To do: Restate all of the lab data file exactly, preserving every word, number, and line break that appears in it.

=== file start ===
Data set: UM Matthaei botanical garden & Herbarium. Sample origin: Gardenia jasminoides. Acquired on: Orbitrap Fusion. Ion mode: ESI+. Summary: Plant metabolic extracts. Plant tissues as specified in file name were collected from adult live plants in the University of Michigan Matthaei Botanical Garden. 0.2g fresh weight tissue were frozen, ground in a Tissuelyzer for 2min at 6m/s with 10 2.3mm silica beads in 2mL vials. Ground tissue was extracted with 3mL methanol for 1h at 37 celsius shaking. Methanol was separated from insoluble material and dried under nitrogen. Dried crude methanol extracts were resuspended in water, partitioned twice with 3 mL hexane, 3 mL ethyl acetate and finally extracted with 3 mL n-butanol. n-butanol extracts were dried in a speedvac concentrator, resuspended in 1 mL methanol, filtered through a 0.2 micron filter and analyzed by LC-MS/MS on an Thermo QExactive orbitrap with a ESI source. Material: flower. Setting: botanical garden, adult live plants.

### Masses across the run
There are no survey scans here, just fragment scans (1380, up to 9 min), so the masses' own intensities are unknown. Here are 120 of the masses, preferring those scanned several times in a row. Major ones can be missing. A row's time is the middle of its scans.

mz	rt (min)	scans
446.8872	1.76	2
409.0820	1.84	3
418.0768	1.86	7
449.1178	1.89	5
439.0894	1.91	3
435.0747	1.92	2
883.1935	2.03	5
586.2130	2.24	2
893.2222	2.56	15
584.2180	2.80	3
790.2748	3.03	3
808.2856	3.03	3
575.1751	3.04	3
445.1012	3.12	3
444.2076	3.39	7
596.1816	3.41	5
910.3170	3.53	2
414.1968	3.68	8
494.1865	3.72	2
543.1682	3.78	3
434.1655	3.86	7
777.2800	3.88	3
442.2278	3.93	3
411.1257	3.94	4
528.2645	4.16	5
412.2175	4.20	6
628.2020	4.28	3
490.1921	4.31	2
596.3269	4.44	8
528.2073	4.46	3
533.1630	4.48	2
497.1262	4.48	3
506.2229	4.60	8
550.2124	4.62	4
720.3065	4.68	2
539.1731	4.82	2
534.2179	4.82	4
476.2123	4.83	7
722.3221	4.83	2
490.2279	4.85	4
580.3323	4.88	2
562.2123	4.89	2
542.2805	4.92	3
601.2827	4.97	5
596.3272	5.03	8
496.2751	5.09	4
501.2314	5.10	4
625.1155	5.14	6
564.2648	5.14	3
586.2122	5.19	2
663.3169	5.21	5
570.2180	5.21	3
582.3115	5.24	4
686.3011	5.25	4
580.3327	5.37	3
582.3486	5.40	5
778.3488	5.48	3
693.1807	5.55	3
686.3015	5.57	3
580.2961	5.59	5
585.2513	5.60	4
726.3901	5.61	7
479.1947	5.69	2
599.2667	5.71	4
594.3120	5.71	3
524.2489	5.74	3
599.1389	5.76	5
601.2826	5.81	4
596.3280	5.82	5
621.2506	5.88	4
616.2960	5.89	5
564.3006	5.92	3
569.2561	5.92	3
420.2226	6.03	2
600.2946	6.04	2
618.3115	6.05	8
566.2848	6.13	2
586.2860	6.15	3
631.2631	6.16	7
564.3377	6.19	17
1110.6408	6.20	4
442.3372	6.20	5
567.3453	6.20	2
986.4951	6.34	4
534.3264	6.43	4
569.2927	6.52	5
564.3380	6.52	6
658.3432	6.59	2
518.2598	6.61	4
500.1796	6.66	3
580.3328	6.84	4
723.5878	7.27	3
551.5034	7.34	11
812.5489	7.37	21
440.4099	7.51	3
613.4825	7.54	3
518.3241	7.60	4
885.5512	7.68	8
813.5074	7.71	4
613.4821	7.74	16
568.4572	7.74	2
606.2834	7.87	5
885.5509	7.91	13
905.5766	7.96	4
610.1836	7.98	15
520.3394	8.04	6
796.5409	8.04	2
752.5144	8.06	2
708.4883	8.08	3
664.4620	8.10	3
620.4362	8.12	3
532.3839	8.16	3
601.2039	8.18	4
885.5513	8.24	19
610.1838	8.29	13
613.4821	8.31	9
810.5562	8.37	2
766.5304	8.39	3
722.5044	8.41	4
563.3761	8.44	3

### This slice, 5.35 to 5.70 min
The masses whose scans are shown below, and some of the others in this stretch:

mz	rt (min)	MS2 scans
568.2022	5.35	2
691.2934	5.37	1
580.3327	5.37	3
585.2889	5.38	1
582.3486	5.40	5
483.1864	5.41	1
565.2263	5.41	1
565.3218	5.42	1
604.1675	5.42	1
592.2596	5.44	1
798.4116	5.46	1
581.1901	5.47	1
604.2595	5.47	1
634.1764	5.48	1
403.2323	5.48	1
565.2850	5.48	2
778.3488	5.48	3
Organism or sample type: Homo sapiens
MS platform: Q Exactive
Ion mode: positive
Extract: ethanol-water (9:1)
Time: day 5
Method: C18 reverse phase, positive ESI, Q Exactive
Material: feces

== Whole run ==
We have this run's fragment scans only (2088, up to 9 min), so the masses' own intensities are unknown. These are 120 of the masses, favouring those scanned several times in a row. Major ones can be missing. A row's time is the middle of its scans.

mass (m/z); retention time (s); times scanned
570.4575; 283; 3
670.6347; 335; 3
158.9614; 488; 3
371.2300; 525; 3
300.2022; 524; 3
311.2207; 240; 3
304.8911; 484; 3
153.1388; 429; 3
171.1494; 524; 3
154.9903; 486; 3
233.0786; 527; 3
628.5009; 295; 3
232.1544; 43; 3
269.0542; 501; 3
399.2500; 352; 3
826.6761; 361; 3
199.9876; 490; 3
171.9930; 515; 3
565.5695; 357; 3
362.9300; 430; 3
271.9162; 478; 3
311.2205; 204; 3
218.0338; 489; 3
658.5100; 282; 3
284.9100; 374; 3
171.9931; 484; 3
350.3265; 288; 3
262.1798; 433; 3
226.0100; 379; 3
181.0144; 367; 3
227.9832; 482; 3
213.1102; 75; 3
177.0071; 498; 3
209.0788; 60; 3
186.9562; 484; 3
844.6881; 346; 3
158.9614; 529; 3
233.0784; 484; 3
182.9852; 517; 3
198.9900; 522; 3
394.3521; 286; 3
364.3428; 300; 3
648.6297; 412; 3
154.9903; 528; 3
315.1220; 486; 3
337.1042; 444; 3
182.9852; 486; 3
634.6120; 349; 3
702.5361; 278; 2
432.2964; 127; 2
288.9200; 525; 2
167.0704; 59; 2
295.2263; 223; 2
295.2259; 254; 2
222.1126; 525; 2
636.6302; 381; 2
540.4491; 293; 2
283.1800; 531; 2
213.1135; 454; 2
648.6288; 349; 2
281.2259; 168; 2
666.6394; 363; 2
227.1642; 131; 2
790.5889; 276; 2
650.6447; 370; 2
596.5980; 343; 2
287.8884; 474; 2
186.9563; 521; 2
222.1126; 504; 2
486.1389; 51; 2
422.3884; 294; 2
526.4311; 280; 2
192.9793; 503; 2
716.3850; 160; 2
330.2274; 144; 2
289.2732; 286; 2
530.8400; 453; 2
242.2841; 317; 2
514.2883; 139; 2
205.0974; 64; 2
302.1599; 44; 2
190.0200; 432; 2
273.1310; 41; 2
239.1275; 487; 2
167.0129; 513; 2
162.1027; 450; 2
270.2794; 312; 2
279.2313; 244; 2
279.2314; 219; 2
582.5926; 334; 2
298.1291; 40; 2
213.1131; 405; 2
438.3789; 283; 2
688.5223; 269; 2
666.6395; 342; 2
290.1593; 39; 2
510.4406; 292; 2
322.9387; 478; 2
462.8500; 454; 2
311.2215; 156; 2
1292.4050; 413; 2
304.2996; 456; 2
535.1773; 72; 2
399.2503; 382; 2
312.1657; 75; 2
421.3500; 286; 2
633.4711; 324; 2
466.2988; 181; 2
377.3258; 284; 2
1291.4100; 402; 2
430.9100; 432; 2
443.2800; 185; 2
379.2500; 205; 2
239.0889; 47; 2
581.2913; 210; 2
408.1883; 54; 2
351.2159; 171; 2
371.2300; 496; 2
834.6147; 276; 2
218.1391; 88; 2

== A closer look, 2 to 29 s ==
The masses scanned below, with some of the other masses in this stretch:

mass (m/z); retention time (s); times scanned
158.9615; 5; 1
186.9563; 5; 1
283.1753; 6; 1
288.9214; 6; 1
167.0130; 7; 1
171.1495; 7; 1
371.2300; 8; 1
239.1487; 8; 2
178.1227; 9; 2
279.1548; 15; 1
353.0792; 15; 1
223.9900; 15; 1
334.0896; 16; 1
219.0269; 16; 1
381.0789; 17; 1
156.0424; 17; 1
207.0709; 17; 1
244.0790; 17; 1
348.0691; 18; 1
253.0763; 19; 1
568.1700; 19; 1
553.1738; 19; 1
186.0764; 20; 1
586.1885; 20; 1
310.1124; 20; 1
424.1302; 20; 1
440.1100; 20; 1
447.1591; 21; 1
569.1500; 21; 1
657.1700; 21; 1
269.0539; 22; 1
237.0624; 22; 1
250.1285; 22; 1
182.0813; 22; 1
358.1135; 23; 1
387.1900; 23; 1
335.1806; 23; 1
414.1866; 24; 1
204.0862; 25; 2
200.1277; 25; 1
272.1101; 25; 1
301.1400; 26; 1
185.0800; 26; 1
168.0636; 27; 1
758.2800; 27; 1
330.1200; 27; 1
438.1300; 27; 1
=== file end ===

Data set: UM Matthaei botanical garden & Herbarium. Sample origin: Gardenia jasminoides. Acquired on: Orbitrap Fusion. Ion mode: ESI+. Summary: Plant metabolic extracts. Plant tissues as specified in file name were collected from adult live plants in the University of Michigan Matthaei Botanical Garden. 0.2g fresh weight tissue were frozen, ground in a Tissuelyzer for 2min at 6m/s with 10 2.3mm silica beads in 2mL vials. Ground tissue was extracted with 3mL methanol for 1h at 37 celsius shaking. Methanol was separated from insoluble material and dried under nitrogen. Dried crude methanol extracts were resuspended in water, partitioned twice with 3 mL hexane, 3 mL ethyl acetate and finally extracted with 3 mL n-butanol. n-butanol extracts were dried in a speedvac concentrator, resuspended in 1 mL methanol, filtered through a 0.2 micron filter and analyzed by LC-MS/MS on an Thermo QExactive orbitrap with a ESI source. Material: flower. Setting: botanical garden, adult live plants.

### Masses across the run
There are no survey scans here, just fragment scans (1380, up to 9 min), so the masses' own intensities are unknown. Here are 120 of the masses, preferring those scanned several times in a row. Major ones can be missing. A row's time is the middle of its scans.

mz	rt (min)	scans
446.8872	1.76	2
409.0820	1.84	3
418.0768	1.86	7
449.1178	1.89	5
439.0894	1.91	3
435.0747	1.92	2
883.1935	2.03	5
586.2130	2.24	2
893.2222	2.56	15
584.2180	2.80	3
790.2748	3.03	3
808.2856	3.03	3
575.1751	3.04	3
445.1012	3.12	3
444.2076	3.39	7
596.1816	3.41	5
910.3170	3.53	2
414.1968	3.68	8
494.1865	3.72	2
543.1682	3.78	3
434.1655	3.86	7
777.2800	3.88	3
442.2278	3.93	3
411.1257	3.94	4
528.2645	4.16	5
412.2175	4.20	6
628.2020	4.28	3
490.1921	4.31	2
596.3269	4.44	8
528.2073	4.46	3
533.1630	4.48	2
497.1262	4.48	3
506.2229	4.60	8
550.2124	4.62	4
720.3065	4.68	2
539.1731	4.82	2
534.2179	4.82	4
476.2123	4.83	7
722.3221	4.83	2
490.2279	4.85	4
580.3323	4.88	2
562.2123	4.89	2
542.2805	4.92	3
601.2827	4.97	5
596.3272	5.03	8
496.2751	5.09	4
501.2314	5.10	4
625.1155	5.14	6
564.2648	5.14	3
586.2122	5.19	2
663.3169	5.21	5
570.2180	5.21	3
582.3115	5.24	4
686.3011	5.25	4
580.3327	5.37	3
582.3486	5.40	5
778.3488	5.48	3
693.1807	5.55	3
686.3015	5.57	3
580.2961	5.59	5
585.2513	5.60	4
726.3901	5.61	7
479.1947	5.69	2
599.2667	5.71	4
594.3120	5.71	3
524.2489	5.74	3
599.1389	5.76	5
601.2826	5.81	4
596.3280	5.82	5
621.2506	5.88	4
616.2960	5.89	5
564.3006	5.92	3
569.2561	5.92	3
420.2226	6.03	2
600.2946	6.04	2
618.3115	6.05	8
566.2848	6.13	2
586.2860	6.15	3
631.2631	6.16	7
564.3377	6.19	17
1110.6408	6.20	4
442.3372	6.20	5
567.3453	6.20	2
986.4951	6.34	4
534.3264	6.43	4
569.2927	6.52	5
564.3380	6.52	6
658.3432	6.59	2
518.2598	6.61	4
500.1796	6.66	3
580.3328	6.84	4
723.5878	7.27	3
551.5034	7.34	11
812.5489	7.37	21
440.4099	7.51	3
613.4825	7.54	3
518.3241	7.60	4
885.5512	7.68	8
813.5074	7.71	4
613.4821	7.74	16
568.4572	7.74	2
606.2834	7.87	5
885.5509	7.91	13
905.5766	7.96	4
610.1836	7.98	15
520.3394	8.04	6
796.5409	8.04	2
752.5144	8.06	2
708.4883	8.08	3
664.4620	8.10	3
620.4362	8.12	3
532.3839	8.16	3
601.2039	8.18	4
885.5513	8.24	19
610.1838	8.29	13
613.4821	8.31	9
810.5562	8.37	2
766.5304	8.39	3
722.5044	8.41	4
563.3761	8.44	3

### This slice, 5.35 to 5.70 min
The masses whose scans are shown below, and some of the others in this stretch:

mz	rt (min)	MS2 scans
568.2022	5.35	2
691.2934	5.37	1
580.3327	5.37	3
585.2889	5.38	1
582.3486	5.40	5
483.1864	5.41	1
565.2263	5.41	1
565.3218	5.42	1
604.1675	5.42	1
592.2596	5.44	1
798.4116	5.46	1
581.1901	5.47	1
604.2595	5.47	1
634.1764	5.48	1
403.2323	5.48	1
565.2850	5.48	2
778.3488	5.48	3
Organism or sample type: Homo sapiens
MS platform: Q Exactive
Ion mode: positive
Extract: ethanol-water (9:1)
Time: day 5
Method: C18 reverse phase, positive ESI, Q Exactive
Material: feces

== Whole run ==
We have this run's fragment scans only (2088, up to 9 min), so the masses' own intensities are unknown. These are 120 of the masses, favouring those scanned several times in a row. Major ones can be missing. A row's time is the middle of its scans.

mass (m/z); retention time (s); times scanned
570.4575; 283; 3
670.6347; 335; 3
158.9614; 488; 3
371.2300; 525; 3
300.2022; 524; 3
311.2207; 240; 3
304.8911; 484; 3
153.1388; 429; 3
171.1494; 524; 3
154.9903; 486; 3
233.0786; 527; 3
628.5009; 295; 3
232.1544; 43; 3
269.0542; 501; 3
399.2500; 352; 3
826.6761; 361; 3
199.9876; 490; 3
171.9930; 515; 3
565.5695; 357; 3
362.9300; 430; 3
271.9162; 478; 3
311.2205; 204; 3
218.0338; 489; 3
658.5100; 282; 3
284.9100; 374; 3
171.9931; 484; 3
350.3265; 288; 3
262.1798; 433; 3
226.0100; 379; 3
181.0144; 367; 3
227.9832; 482; 3
213.1102; 75; 3
177.0071; 498; 3
209.0788; 60; 3
186.9562; 484; 3
844.6881; 346; 3
158.9614; 529; 3
233.0784; 484; 3
182.9852; 517; 3
198.9900; 522; 3
394.3521; 286; 3
364.3428; 300; 3
648.6297; 412; 3
154.9903; 528; 3
315.1220; 486; 3
337.1042; 444; 3
182.9852; 486; 3
634.6120; 349; 3
702.5361; 278; 2
432.2964; 127; 2
288.9200; 525; 2
167.0704; 59; 2
295.2263; 223; 2
295.2259; 254; 2
222.1126; 525; 2
636.6302; 381; 2
540.4491; 293; 2
283.1800; 531; 2
213.1135; 454; 2
648.6288; 349; 2
281.2259; 168; 2
666.6394; 363; 2
227.1642; 131; 2
790.5889; 276; 2
650.6447; 370; 2
596.5980; 343; 2
287.8884; 474; 2
186.9563; 521; 2
222.1126; 504; 2
486.1389; 51; 2
422.3884; 294; 2
526.4311; 280; 2
192.9793; 503; 2
716.3850; 160; 2
330.2274; 144; 2
289.2732; 286; 2
530.8400; 453; 2
242.2841; 317; 2
514.2883; 139; 2
205.0974; 64; 2
302.1599; 44; 2
190.0200; 432; 2
273.1310; 41; 2
239.1275; 487; 2
167.0129; 513; 2
162.1027; 450; 2
270.2794; 312; 2
279.2313; 244; 2
279.2314; 219; 2
582.5926; 334; 2
298.1291; 40; 2
213.1131; 405; 2
438.3789; 283; 2
688.5223; 269; 2
666.6395; 342; 2
290.1593; 39; 2
510.4406; 292; 2
322.9387; 478; 2
462.8500; 454; 2
311.2215; 156; 2
1292.4050; 413; 2
304.2996; 456; 2
535.1773; 72; 2
399.2503; 382; 2
312.1657; 75; 2
421.3500; 286; 2
633.4711; 324; 2
466.2988; 181; 2
377.3258; 284; 2
1291.4100; 402; 2
430.9100; 432; 2
443.2800; 185; 2
379.2500; 205; 2
239.0889; 47; 2
581.2913; 210; 2
408.1883; 54; 2
351.2159; 171; 2
371.2300; 496; 2
834.6147; 276; 2
218.1391; 88; 2

== A closer look, 2 to 29 s ==
The masses scanned below, with some of the other masses in this stretch:

mass (m/z); retention time (s); times scanned
158.9615; 5; 1
186.9563; 5; 1
283.1753; 6; 1
288.9214; 6; 1
167.0130; 7; 1
171.1495; 7; 1
371.2300; 8; 1
239.1487; 8; 2
178.1227; 9; 2
279.1548; 15; 1
353.0792; 15; 1
223.9900; 15; 1
334.0896; 16; 1
219.0269; 16; 1
381.0789; 17; 1
156.0424; 17; 1
207.0709; 17; 1
244.0790; 17; 1
348.0691; 18; 1
253.0763; 19; 1
568.1700; 19; 1
553.1738; 19; 1
186.0764; 20; 1
586.1885; 20; 1
310.1124; 20; 1
424.1302; 20; 1
440.1100; 20; 1
447.1591; 21; 1
569.1500; 21; 1
657.1700; 21; 1
269.0539; 22; 1
237.0624; 22; 1
250.1285; 22; 1
182.0813; 22; 1
358.1135; 23; 1
387.1900; 23; 1
335.1806; 23; 1
414.1866; 24; 1
204.0862; 25; 2
200.1277; 25; 1
272.1101; 25; 1
301.1400; 26; 1
185.0800; 26; 1
168.0636; 27; 1
758.2800; 27; 1
330.1200; 27; 1
438.1300; 27; 1